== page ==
Jersey is rightly proud of its reputation as a leading domicile for companies wishing to raise money on the London Stock Exchange ("LSE") and elsewhere. As at the beginning of 2012 the Crown Dependency companies (Isle of Man, Guernsey and Jersey) made up 69% of all offshore companies listed on the Main Market or AIM and 76% by way of market cap. Whilst Guernsey was ahead in terms of pure numbers of listings, Jersey dominates by way of value with a total market cap of £90,858 million. This compares well to the Island's next biggest rivals, Bermuda with £28,348 million and Guernsey on £19,220 million. Further afield Jersey's onshore rivals as yet have made no substantial penetration. Luxembourg companies come in at £3,318 million, Singapore at £504 million and Hong Kong at £3 million.

Glencore, the world's largest diversified commodities trader, chose Jersey to domicile its listing vehicle. The US$ 11 billion IPO in 2011 represented London's largest ever public offering and qualified the shares for immediate inclusion in the FTSE 100. Glencore listed on both the LSE and the Hong Kong Stock Exchange ("HKSE"). Glencore was not the only Jersey listed company to make a splash in the financial press's headlines last year. Vallar Plc, Nat Rothschild's investment vehicle, raised US$ 1.07 billion in an initial public offering in London to fund a mining acquisition.

Jersey's reputation is also growing in the Far East. Capital raising in this region was traditionally was the reserve of companies incorporated in Bermuda, BVI and the Cayman Islands. The approval of Jersey holding companies for use on the Hong Kong Stock Exchange in 2009 was significant. United Company Rusal raised US$ 2.2 billion in 2010. Rusal also had a dual listing on the HKSE. Jersey's use as a means of raising European money for Far Eastern companies has a longer pedigree with a quarter of the Chinese companies that have listed in London doing so through Jersey. The double taxation treaty ("DTA") signed with Hong Kong in February of this year will help to cement the growing reputation. This is the first DTA that Hong Kong has signed with a leading international offshore centre.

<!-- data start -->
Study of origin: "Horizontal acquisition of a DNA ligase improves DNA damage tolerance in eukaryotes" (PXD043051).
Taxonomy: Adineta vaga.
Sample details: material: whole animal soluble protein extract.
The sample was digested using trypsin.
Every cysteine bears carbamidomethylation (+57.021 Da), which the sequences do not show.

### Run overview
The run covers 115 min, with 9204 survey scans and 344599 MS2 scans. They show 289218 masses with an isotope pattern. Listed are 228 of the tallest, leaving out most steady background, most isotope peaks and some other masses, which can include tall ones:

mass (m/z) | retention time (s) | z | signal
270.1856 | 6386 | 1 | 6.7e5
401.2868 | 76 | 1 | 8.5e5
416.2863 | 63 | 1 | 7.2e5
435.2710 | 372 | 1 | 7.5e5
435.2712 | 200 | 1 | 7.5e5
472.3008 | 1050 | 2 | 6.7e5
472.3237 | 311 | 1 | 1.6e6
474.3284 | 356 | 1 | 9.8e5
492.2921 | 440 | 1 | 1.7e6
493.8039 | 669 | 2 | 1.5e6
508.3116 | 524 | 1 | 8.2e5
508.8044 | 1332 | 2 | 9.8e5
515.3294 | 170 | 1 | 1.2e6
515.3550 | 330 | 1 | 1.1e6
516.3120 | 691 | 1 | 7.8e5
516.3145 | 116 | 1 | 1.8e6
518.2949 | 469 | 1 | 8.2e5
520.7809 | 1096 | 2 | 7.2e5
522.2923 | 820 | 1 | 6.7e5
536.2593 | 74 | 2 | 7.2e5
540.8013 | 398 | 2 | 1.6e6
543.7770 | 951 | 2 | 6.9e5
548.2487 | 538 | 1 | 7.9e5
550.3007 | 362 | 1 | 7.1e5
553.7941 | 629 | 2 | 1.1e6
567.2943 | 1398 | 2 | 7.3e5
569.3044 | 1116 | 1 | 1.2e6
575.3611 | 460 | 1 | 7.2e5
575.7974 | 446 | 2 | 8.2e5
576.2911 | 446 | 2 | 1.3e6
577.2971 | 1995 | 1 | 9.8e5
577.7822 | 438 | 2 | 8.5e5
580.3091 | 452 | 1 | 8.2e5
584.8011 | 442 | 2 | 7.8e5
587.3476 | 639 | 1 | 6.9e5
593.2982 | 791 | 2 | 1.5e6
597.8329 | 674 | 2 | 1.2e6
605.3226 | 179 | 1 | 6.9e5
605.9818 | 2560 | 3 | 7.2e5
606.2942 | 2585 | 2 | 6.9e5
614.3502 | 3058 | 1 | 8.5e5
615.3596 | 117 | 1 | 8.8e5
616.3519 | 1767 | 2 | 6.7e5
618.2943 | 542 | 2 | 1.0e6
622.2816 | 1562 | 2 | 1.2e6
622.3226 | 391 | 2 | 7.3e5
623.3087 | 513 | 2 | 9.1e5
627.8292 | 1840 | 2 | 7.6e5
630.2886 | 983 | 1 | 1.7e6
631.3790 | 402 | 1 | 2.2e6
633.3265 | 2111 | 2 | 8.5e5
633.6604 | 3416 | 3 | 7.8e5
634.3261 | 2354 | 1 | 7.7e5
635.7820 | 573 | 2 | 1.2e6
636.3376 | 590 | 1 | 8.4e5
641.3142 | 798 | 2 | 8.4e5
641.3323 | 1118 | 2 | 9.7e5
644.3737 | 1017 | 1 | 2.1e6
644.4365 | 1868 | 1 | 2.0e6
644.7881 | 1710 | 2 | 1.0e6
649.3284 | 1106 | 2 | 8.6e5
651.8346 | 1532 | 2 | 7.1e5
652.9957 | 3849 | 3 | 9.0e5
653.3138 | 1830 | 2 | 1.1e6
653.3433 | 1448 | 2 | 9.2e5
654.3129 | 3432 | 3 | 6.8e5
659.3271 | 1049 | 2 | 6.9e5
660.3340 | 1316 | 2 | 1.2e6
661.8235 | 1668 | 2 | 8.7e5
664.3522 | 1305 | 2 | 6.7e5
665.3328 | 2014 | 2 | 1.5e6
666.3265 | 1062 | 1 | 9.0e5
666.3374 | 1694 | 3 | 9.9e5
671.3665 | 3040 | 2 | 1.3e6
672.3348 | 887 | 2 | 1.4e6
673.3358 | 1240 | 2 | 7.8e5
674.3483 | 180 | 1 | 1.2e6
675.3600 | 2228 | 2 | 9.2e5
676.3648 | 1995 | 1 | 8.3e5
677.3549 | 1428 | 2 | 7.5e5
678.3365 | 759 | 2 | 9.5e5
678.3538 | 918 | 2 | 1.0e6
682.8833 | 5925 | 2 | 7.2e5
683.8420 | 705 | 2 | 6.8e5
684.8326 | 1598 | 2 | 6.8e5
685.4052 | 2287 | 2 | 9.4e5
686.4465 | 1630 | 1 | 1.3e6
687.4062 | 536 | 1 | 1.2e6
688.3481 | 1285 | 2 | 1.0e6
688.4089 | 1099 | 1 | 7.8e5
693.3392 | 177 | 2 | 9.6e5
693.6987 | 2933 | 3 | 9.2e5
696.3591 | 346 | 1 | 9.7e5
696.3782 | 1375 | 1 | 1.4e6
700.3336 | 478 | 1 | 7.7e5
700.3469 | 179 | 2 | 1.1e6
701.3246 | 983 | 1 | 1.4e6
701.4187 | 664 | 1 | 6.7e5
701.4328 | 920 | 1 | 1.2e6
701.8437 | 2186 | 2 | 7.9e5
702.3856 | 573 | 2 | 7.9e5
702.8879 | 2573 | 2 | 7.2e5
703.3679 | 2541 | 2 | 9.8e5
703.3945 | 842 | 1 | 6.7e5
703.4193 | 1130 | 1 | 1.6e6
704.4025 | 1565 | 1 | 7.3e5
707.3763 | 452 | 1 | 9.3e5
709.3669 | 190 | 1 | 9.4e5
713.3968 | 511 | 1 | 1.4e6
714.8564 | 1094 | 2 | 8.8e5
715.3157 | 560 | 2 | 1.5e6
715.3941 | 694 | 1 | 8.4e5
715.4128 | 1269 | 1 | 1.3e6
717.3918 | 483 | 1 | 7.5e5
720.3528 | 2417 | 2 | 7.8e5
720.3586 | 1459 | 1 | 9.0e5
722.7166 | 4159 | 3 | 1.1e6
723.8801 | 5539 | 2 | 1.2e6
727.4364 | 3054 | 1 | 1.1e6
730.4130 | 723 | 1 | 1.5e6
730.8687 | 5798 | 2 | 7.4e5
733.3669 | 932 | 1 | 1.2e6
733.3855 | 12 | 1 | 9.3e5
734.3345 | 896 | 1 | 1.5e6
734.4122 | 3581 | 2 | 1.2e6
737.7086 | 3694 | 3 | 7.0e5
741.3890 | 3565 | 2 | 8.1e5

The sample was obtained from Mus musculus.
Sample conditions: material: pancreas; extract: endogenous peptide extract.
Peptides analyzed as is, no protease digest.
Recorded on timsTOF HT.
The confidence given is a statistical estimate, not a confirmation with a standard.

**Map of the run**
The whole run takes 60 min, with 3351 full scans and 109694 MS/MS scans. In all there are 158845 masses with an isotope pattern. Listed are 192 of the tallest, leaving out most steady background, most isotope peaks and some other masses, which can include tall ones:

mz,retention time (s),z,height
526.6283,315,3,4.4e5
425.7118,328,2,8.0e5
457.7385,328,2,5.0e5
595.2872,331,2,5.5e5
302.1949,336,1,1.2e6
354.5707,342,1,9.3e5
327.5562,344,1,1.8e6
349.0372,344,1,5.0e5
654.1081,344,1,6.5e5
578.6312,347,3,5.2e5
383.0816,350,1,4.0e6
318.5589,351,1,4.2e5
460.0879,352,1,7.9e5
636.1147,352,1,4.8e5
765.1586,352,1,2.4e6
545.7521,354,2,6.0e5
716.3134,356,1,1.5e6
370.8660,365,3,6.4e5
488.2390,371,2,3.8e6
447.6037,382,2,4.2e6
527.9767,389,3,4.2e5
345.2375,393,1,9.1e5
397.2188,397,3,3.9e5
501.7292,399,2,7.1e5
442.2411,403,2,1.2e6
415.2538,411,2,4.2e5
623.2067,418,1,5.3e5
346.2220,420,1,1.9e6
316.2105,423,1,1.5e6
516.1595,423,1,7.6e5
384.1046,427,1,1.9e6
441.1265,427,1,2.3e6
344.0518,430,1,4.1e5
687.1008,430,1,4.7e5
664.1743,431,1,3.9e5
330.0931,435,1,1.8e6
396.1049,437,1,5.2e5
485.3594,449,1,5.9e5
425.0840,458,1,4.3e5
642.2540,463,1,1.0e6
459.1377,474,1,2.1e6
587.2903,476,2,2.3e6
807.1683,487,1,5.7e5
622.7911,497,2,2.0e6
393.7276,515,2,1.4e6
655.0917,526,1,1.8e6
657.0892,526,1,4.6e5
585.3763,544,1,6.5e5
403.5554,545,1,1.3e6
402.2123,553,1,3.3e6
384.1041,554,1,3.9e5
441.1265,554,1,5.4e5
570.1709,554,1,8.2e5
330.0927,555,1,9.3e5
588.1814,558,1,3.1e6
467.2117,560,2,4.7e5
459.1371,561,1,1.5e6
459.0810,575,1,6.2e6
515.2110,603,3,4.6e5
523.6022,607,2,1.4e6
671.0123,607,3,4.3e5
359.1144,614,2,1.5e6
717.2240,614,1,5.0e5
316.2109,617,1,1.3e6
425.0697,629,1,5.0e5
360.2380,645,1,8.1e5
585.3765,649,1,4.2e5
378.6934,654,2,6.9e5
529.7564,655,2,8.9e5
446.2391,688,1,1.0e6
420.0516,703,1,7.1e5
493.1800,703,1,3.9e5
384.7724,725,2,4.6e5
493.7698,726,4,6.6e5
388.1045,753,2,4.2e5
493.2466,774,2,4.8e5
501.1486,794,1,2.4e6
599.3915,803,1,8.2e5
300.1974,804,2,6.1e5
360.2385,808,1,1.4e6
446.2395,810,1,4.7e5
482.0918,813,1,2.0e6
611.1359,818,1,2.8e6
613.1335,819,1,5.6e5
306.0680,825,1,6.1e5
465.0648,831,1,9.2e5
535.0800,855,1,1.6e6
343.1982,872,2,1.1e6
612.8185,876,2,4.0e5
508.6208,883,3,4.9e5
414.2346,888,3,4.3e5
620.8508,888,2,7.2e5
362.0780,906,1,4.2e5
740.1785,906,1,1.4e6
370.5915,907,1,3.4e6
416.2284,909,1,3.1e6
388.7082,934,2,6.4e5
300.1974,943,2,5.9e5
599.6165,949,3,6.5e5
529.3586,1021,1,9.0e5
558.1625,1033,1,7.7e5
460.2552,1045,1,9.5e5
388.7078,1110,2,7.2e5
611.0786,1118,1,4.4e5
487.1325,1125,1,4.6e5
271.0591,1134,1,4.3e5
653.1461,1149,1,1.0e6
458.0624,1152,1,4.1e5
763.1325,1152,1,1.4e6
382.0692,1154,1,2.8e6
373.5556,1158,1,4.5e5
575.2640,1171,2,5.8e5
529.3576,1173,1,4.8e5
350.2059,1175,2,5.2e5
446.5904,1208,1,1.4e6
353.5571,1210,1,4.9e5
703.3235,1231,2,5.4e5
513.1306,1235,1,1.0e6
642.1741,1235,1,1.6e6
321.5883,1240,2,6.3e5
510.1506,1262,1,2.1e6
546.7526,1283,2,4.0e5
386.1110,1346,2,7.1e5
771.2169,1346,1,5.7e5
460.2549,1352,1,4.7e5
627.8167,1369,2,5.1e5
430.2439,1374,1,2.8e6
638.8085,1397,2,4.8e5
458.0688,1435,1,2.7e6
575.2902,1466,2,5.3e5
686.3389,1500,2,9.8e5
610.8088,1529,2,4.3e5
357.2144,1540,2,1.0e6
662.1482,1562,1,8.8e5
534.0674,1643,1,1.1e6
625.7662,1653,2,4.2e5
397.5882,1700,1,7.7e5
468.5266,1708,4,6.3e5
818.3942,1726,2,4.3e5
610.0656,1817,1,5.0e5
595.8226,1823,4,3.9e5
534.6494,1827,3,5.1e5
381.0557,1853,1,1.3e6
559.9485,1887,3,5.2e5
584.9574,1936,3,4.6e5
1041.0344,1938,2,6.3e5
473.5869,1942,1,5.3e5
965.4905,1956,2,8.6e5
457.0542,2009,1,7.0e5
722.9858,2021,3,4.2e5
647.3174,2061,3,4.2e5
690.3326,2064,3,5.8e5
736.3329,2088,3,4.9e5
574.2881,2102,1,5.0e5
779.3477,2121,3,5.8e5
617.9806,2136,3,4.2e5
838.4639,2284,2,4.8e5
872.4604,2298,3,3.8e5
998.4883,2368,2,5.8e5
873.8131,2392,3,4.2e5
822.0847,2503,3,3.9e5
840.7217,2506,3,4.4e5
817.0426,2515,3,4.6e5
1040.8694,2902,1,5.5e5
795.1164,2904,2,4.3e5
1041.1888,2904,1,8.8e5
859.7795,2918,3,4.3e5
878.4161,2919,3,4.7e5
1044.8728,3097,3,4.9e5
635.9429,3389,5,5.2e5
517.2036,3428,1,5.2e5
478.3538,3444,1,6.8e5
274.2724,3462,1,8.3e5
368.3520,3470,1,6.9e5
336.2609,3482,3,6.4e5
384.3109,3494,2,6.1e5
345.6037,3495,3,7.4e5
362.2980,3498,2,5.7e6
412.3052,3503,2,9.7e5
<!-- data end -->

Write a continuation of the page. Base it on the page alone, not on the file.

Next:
So why do investors like Jersey vehicles. In summary it comes down to three things: reputation, tax and a good legal frame work. Jersey has the leading reputation for offshore financial services centres. Overall, Jersey is placed 21st in the City of London's Global Financial Centres Index, well ahead of all its offshore rivals. It presents a tax neutral environment. Companies wishing to capital raise through public markets do not want to suffer adverse tax consequences or become subject to additional UK, or other countries, taxes. Neither do they want investors to be penalised by stamp duty generated from trading securities. Jersey companies' law follows the UK path but is more flexible. This is particularly the case in relation to distributions out of capital, share buy backs and financial assistance for the purchase of shares. Jersey shares may be settled through the CREST system.

It is also worth mentioning that Jersey, unlike some of its rivals, has a truly global brand and this is in part based on the high levels of professional service provided and its superb infrastructure. Jersey has close to 13,000 professionals working in the finance industry and no other offshore centre can boast this.

So what of the immediate future for Jersey and its role in the equity capital markets? Following intense activity in the first third of last year, capital raising slowed down dramatically. No-one has a crystal ball to predict the immediate future. The signs are mixed. China, Brazil and the emerging markets more generally are seeing a reduction in growth. Oil prices are high. But there are signs of life in the US economy and fears about a Eurozone meltdown are not as high as they were. So perhaps we will see more issuers and their advisers knocking on Jersey's financial doors later this year. But whatever the near future brings, Jersey's long term important role in the global capital markets will remain.

As originally appeared in Business Brief - Issue 280, April 2012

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